HS7.7 | Hydrometeorologic stochastics: from theoretical advancements in extremes, scales and probabilities to applications in industry
Hydrometeorologic stochastics: from theoretical advancements in extremes, scales and probabilities to applications in industry
Convener: Jose Luis Salinas Illarena | Co-conveners: Carlotta Scudeler, Gaby GründemannECSECS, Stergios EmmanouilECSECS, Bora ShehuECSECS
Posters on site
| Attendance Wed, 17 Apr, 10:45–12:30 (CEST) | Display Wed, 17 Apr, 08:30–12:30
Hall A
Wed, 10:45
Over the last decades, a significant body of empirical and theoretical work has revealed the departure of statistical properties of hydrometeorological processes from the classical statistical prototype, as well as the scaling behaviour of their variables in general, and extremes in particular, in either state, space and/or time. Extremes and more generally the statistics of hydrometeorologic processes are the key input for hydrological applications, e.g. in natural catastrophe modelling. An example of this is the estimation of design rainfall. Beside the estimation of the absolute rainfall amount related to a certain return period, the intra-event rainfall distribution, its spatial extension and the rainfall intensities at neighbouring stations can be required depending on the intended application and thus the spatial and temporal scales of interest should be determined. Another good example are the large scale connections between hydrometeorologic extremes and climatic oscillations such as NAO or ENSO, and how these correlations can evolve in a changing climate. These are only two examples among numerous hydrologic applications.
On the one hand, the estimation of the hydrometeorological extremes and their probability distribution, the identification and incorporation of supporting information to improve these estimates, and their hydrologic application over a wide range of scales remain open challenges. On the other hand, hydrometeorologists had never access to so much computer power and data, including novel AI approaches, to face these open challenges.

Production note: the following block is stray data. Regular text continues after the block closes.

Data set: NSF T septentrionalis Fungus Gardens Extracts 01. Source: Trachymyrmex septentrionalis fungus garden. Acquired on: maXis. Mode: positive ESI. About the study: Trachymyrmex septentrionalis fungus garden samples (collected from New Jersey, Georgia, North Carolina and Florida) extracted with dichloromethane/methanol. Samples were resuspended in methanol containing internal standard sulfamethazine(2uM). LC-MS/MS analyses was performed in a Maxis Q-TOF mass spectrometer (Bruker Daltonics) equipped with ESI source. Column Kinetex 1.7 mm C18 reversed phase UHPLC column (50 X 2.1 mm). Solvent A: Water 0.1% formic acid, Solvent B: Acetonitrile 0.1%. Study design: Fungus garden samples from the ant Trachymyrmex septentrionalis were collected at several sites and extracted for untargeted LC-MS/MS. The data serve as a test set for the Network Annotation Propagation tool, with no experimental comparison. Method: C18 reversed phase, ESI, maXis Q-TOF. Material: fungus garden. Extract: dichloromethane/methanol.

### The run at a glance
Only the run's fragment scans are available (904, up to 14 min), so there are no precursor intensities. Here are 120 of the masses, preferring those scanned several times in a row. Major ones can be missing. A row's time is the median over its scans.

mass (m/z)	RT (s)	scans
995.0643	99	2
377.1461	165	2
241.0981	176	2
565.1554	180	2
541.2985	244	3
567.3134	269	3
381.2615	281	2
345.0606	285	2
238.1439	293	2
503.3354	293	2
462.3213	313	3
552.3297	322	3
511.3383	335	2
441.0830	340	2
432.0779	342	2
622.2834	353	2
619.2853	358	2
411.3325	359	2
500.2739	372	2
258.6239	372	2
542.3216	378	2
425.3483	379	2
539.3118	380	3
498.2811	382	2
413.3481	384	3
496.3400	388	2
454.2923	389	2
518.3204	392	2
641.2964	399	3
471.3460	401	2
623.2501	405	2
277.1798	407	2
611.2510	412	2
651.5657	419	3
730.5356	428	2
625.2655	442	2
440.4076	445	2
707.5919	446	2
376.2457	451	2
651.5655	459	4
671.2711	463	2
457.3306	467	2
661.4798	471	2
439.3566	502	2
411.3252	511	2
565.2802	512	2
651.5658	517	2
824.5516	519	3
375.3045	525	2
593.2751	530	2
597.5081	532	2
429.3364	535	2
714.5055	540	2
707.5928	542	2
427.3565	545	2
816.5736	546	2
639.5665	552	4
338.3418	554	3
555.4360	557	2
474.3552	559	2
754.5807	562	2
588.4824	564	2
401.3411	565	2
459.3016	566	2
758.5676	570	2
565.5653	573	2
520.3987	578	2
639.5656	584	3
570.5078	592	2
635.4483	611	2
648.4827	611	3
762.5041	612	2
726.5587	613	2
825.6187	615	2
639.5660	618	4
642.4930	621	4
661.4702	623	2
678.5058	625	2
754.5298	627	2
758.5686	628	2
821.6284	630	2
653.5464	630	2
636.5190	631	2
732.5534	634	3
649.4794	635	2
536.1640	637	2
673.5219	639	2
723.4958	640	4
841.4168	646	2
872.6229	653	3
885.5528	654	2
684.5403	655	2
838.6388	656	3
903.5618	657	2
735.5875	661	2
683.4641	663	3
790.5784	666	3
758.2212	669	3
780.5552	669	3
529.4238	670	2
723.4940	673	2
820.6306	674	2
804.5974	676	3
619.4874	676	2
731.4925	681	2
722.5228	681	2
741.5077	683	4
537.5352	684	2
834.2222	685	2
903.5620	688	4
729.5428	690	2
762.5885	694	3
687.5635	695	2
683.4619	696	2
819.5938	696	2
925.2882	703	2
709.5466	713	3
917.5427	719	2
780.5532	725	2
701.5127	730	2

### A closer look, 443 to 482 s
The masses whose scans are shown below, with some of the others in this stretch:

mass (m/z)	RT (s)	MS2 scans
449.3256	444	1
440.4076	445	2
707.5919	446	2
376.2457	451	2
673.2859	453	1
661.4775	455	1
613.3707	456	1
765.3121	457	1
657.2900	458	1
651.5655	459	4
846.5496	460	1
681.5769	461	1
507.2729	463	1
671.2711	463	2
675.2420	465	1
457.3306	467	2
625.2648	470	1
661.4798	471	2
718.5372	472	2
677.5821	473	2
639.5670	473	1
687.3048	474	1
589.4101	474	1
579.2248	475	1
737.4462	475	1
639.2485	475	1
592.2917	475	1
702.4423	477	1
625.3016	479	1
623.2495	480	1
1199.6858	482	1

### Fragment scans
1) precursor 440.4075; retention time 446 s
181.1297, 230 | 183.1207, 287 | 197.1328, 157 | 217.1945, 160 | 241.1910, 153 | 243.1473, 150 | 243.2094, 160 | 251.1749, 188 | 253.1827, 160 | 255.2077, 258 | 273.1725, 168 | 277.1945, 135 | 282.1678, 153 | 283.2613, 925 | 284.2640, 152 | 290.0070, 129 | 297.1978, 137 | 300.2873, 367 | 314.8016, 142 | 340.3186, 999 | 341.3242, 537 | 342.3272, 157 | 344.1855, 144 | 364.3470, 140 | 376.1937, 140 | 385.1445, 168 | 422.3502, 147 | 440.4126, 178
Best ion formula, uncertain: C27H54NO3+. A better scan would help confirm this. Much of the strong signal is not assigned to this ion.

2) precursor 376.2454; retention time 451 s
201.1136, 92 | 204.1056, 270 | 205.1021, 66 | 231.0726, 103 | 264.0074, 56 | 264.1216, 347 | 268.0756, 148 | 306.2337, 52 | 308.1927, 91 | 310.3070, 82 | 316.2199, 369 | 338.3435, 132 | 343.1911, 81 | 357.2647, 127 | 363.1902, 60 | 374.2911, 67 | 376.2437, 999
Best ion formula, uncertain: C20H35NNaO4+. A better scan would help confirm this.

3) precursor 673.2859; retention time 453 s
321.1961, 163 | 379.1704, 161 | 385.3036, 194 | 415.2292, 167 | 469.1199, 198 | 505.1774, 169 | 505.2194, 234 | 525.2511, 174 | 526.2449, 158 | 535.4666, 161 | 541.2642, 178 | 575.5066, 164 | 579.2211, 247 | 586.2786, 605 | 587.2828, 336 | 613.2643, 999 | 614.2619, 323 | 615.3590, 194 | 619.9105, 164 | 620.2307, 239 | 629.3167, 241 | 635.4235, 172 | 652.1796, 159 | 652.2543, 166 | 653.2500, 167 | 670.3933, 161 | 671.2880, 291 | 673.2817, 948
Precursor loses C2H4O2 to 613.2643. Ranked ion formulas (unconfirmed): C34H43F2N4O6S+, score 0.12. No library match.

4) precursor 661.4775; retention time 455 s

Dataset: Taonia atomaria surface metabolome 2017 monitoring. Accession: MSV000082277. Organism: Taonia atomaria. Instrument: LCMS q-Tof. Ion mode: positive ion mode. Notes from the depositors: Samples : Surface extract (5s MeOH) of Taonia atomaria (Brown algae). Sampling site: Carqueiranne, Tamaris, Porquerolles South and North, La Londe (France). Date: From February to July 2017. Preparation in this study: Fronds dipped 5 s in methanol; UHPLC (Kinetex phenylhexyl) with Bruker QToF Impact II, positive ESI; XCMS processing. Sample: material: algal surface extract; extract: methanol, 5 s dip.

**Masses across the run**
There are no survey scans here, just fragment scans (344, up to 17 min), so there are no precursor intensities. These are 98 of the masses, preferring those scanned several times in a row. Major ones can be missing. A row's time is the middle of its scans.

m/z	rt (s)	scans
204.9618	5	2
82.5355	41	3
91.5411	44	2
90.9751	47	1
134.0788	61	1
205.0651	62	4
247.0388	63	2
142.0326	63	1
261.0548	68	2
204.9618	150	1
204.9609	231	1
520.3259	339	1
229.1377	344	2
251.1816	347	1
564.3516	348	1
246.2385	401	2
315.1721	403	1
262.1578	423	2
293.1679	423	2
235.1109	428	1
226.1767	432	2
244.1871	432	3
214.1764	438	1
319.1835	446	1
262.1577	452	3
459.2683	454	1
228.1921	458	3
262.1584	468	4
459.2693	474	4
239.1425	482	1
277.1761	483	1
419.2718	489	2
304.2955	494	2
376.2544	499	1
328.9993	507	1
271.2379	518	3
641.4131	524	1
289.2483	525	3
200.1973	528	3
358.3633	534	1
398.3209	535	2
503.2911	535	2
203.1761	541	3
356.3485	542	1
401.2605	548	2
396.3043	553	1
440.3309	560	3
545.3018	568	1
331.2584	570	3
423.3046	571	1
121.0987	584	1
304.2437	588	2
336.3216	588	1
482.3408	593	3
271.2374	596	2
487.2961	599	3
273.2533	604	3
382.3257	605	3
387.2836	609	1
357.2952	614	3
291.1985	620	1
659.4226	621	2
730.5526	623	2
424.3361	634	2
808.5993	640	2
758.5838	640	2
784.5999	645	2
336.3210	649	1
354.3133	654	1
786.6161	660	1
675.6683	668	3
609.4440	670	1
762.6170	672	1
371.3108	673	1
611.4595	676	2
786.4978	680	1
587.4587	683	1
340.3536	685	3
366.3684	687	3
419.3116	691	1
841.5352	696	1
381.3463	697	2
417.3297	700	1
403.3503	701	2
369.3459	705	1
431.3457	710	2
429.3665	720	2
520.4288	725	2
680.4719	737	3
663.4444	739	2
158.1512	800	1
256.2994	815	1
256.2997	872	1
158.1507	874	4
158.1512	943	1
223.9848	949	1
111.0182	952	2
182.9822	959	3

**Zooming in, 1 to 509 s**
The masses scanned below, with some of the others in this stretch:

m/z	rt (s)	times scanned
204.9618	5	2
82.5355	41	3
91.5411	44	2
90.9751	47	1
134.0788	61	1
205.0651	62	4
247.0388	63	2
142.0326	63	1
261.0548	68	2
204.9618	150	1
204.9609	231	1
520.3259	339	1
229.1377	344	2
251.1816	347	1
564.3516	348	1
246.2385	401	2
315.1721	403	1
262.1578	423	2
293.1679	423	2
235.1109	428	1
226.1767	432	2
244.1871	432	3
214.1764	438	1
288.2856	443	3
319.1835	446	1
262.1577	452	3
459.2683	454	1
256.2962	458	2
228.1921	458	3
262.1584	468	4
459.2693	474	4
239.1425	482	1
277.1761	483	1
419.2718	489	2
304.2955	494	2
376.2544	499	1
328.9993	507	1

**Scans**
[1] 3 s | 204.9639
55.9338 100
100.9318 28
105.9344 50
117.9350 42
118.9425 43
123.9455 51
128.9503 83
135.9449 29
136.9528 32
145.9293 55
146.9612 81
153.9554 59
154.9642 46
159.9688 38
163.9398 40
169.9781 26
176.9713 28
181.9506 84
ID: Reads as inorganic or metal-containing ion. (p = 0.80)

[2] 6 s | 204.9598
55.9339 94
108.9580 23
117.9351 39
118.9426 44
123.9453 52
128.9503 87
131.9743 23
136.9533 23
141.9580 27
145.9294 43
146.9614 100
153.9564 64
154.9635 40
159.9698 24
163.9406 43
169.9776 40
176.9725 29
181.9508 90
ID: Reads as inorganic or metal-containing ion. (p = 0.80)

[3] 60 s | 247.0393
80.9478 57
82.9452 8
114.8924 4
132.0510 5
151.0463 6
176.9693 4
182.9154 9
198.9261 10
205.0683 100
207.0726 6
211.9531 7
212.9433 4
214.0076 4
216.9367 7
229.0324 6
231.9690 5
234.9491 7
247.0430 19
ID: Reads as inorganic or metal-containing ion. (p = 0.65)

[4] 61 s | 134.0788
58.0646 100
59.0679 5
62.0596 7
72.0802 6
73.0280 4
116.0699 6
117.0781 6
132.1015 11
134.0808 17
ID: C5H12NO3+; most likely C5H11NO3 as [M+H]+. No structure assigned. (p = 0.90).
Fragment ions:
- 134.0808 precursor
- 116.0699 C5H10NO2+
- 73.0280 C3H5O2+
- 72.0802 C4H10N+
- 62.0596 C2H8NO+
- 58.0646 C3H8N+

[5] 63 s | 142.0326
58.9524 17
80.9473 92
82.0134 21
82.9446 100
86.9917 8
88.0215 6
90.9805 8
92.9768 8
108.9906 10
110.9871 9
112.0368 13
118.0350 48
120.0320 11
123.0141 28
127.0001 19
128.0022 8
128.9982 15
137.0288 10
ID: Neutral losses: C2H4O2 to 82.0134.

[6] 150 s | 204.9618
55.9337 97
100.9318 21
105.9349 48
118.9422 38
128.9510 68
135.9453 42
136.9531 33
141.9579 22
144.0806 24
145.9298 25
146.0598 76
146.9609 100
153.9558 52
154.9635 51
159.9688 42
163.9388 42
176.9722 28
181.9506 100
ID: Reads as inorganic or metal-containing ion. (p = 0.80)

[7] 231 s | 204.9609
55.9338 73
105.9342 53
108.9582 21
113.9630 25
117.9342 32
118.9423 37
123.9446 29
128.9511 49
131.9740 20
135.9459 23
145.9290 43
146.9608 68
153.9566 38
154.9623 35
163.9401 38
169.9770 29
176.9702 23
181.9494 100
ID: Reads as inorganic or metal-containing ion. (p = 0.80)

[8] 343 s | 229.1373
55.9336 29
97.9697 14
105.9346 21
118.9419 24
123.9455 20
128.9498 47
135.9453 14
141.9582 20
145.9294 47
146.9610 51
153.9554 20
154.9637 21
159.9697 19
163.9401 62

This session welcomes, but is not limited to submissions on the following topics:
- Coupling stochastic approaches with deterministic hydrometeorological predictions, in order to better represent predictive uncertainty
- Development of robust statistics under non-stationary conditions for design purposes
- Development of parsimonious representations of probability distributions of hydrometeorological extremes over a wide range of spatial and temporal scales in risk analysis and hazard prediction
- Improvements for reliable estimation of extremes with high return periods under consideration of upper or lower limits due to physical constraints
- Linking underlying physics and hydroclimatic indices with stochastics of hydrometeorologic extremes
- Exploration of supporting data sets for additional stochastic information as well as the use of novel AI and machine learning approaches

Posters on site: Wed, 17 Apr, 10:45–12:30 | Hall A

Display time: Wed, 17 Apr 08:30–Wed, 17 Apr 12:30
Chairpersons: Carlotta Scudeler, Jose Luis Salinas Illarena, Bora Shehu
Francesco Marra, Marika Koukoula, Antonio Canale, and Nadav Peleg

We present a new statistical method for estimating extreme sub-hourly precipitation return levels that explicitly hinges on our physical understanding of the processes. The TENAX (TEmperature-dependent Non-Asymptotic statistical model for eXtreme return levels) model is based on two modules: (i) a magnitude module describes precipitation intensities using temperature as a covariate. It includes all the information about thermodynamics and local dynamics of the processes at a given temperature; (ii) a temperature module accounts for the distribution of daily temperature during rainfall events. Using the total probability theorem, the two modules are linked to provide a physics-based estimate of the marginal distribution of the precipitation intensities. Return levels are then estimated using a non-asymptotic method. Assuming that the physics of convection remains unchanged in the future (i.e., no change in the magnitude module) and that convection remains the dominant process, the TENAX model enables to project future sub-hourly precipitation return levels only based on the projected changes in daily temperature during rainy days. We will discuss the theory behind TENAX and show it can reproduce return levels with the same accuracy as more parsimonious non-asymptotic methods. We will additionally show that the model reproduces known properties of the extreme precipitation-temperature scaling relation for which it was not explicitly designed. Last, in hindcast, we will demonstrate that TENAX trained on observations of precipitation and temperature can well reproduce “future” unseen return levels only based on projections of daily temperatures. As projections of daily temperature from climate models are more readily available and accurate than those of sub-hourly extreme precipitation, TENAX could allow one to derive future sub-hourly return levels in any location globally where observations of past sub-hourly precipitation and daily near-surface air temperature are available.